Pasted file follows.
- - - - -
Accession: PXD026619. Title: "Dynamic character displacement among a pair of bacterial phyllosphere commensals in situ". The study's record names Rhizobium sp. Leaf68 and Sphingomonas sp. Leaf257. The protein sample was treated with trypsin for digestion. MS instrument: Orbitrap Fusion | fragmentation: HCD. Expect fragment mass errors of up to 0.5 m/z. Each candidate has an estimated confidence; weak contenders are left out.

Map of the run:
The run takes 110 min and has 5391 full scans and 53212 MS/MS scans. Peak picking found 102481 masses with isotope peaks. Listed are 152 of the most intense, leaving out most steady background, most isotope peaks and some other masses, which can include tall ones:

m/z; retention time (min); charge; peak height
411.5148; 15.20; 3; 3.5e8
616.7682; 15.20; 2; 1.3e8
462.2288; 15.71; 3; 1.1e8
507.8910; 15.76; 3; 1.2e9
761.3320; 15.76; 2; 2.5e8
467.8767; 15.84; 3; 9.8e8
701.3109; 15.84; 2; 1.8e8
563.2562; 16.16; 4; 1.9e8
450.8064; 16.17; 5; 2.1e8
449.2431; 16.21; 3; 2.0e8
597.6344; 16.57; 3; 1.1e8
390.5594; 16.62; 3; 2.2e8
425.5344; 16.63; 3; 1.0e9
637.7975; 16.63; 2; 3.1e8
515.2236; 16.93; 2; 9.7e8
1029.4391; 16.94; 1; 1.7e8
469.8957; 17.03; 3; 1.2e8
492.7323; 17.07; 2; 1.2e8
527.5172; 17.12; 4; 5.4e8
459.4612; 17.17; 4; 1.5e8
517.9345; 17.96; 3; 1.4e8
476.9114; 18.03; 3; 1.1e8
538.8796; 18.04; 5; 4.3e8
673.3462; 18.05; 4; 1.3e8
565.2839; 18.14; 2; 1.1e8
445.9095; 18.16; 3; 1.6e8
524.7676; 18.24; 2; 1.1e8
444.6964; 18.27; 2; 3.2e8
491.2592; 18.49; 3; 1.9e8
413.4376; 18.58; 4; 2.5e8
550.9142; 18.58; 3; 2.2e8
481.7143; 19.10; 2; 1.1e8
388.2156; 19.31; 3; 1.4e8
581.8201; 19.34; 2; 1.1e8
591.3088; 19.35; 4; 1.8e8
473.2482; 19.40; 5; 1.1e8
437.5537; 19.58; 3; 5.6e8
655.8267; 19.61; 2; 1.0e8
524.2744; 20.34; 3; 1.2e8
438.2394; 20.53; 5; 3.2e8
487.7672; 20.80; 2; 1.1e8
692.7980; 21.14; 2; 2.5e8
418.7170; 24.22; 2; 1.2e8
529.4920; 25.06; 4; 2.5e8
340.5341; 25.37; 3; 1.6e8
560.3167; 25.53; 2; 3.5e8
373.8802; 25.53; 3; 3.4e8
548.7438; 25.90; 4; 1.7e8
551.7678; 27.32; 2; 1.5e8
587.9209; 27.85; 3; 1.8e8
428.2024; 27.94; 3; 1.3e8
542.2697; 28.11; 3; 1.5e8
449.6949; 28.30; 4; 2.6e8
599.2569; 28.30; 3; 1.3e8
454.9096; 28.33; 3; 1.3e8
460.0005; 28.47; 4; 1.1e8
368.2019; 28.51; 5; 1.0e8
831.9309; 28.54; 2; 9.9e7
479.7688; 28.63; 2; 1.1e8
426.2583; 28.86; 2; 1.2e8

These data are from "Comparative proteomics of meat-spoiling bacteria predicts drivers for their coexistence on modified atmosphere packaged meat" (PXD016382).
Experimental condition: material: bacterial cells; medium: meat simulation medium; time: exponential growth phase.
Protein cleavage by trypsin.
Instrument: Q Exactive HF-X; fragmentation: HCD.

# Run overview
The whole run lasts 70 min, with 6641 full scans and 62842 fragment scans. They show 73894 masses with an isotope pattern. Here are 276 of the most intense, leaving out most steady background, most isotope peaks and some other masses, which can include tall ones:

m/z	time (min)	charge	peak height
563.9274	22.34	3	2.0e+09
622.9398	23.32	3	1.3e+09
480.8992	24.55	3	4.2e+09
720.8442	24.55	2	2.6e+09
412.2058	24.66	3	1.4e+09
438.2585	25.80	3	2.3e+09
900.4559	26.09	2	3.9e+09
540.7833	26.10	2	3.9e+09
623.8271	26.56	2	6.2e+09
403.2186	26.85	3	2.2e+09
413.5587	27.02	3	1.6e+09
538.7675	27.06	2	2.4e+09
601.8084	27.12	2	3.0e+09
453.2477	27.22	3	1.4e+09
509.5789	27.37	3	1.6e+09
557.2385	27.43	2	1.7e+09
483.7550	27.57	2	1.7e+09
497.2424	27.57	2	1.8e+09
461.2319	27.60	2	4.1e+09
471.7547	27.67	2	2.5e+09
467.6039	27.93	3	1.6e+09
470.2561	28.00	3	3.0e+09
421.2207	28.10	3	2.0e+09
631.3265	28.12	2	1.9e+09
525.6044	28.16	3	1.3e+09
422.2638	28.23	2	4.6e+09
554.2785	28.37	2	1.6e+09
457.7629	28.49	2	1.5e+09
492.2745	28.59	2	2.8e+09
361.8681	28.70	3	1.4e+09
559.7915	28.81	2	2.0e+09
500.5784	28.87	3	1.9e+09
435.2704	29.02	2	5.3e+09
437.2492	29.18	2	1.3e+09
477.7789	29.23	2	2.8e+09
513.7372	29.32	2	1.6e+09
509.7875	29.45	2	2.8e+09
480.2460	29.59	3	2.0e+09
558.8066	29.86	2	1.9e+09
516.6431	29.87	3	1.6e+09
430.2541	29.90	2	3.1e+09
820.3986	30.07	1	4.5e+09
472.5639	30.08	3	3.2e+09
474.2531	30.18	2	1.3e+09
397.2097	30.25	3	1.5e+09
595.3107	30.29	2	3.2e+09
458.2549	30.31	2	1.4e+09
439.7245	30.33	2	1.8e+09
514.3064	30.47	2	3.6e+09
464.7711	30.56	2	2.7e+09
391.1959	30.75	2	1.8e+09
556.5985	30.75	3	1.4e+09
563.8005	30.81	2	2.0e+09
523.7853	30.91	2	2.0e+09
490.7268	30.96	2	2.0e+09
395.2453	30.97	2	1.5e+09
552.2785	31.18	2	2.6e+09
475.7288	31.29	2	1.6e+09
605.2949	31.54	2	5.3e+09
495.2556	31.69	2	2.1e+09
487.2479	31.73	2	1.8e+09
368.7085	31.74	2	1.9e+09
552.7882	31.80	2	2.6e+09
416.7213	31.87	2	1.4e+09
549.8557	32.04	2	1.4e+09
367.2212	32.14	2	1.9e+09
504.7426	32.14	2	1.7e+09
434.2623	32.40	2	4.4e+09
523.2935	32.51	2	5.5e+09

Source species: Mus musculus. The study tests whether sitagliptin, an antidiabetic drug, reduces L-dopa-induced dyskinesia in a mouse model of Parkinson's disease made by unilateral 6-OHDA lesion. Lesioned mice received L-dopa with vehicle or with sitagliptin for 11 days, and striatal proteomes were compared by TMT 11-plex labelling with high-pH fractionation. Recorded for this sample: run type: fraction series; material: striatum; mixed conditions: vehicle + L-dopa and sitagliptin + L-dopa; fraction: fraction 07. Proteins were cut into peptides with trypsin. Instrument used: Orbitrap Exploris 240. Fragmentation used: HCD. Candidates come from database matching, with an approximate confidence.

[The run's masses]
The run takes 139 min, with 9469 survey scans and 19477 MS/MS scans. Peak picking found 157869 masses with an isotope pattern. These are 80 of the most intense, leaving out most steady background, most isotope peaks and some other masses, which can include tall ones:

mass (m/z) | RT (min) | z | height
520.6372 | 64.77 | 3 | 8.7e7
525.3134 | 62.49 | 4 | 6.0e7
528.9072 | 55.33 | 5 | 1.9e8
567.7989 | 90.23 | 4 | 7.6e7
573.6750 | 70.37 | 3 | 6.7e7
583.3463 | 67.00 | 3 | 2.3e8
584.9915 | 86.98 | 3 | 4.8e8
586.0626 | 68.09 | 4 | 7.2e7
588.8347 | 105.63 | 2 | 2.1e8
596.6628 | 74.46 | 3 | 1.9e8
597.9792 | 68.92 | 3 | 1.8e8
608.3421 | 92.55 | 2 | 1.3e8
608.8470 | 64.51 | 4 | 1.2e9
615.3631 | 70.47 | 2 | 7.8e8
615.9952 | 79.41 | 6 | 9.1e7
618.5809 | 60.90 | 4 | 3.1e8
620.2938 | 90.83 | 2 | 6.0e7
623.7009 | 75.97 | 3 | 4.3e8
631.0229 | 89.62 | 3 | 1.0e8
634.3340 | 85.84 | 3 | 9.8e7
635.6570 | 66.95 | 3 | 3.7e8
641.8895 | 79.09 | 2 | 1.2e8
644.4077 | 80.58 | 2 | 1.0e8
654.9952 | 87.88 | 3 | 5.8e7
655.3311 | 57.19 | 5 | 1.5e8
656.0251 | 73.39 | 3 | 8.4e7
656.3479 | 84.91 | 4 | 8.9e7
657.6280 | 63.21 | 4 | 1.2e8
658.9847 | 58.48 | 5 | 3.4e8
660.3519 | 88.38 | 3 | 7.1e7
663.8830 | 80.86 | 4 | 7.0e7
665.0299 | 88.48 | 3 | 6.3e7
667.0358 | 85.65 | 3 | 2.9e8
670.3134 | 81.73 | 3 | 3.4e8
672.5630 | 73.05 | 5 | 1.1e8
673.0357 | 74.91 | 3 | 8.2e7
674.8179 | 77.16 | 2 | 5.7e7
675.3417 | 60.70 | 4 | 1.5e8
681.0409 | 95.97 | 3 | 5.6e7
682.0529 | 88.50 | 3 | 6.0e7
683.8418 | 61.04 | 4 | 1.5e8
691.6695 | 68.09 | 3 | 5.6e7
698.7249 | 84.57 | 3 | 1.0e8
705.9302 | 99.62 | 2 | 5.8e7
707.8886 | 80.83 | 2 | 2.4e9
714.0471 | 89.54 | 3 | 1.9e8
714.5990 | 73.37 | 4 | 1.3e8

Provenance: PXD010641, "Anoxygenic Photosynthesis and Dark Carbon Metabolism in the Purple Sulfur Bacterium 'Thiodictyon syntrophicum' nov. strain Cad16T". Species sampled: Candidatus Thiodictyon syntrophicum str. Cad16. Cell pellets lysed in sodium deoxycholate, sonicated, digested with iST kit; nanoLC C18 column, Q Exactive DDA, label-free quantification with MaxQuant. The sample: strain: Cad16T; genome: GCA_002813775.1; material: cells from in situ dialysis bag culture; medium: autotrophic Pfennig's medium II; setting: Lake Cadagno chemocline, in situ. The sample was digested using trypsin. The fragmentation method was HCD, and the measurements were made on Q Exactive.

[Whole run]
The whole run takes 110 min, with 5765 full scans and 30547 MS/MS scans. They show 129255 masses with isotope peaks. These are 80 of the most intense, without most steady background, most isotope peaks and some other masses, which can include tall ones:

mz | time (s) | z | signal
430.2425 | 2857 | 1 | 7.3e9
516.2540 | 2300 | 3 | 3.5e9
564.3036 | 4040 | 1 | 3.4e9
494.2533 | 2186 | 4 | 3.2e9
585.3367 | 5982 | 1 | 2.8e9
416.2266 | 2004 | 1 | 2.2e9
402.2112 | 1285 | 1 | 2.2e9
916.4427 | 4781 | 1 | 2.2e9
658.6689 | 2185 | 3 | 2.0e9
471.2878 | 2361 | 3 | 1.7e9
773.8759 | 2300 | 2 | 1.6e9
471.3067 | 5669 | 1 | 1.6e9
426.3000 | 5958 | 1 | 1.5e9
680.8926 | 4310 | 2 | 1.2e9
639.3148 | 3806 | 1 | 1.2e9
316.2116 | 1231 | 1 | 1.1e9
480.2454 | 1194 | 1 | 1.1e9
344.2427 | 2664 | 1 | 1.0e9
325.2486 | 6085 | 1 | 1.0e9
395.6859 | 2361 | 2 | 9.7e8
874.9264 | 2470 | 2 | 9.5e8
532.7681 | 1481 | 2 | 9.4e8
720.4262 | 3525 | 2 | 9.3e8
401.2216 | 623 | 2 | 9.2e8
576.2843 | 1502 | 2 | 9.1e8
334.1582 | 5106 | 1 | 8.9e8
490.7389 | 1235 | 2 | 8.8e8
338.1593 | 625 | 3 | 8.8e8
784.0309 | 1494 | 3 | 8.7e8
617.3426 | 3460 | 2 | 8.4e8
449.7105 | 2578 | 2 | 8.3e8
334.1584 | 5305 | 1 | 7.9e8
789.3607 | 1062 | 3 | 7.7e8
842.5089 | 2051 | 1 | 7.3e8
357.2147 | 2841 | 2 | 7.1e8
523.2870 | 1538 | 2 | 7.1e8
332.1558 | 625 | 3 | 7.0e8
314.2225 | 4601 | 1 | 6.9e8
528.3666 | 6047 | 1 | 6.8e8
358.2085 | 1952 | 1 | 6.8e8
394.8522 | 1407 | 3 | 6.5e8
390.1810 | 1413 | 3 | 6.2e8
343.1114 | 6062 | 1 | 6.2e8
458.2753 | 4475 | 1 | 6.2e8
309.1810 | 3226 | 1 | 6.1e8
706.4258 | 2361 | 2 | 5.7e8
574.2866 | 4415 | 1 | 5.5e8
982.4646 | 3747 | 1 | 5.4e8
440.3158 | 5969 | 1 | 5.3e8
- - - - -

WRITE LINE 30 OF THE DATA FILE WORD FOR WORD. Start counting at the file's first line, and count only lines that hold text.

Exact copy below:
445.9095; 18.16; 3; 1.6e8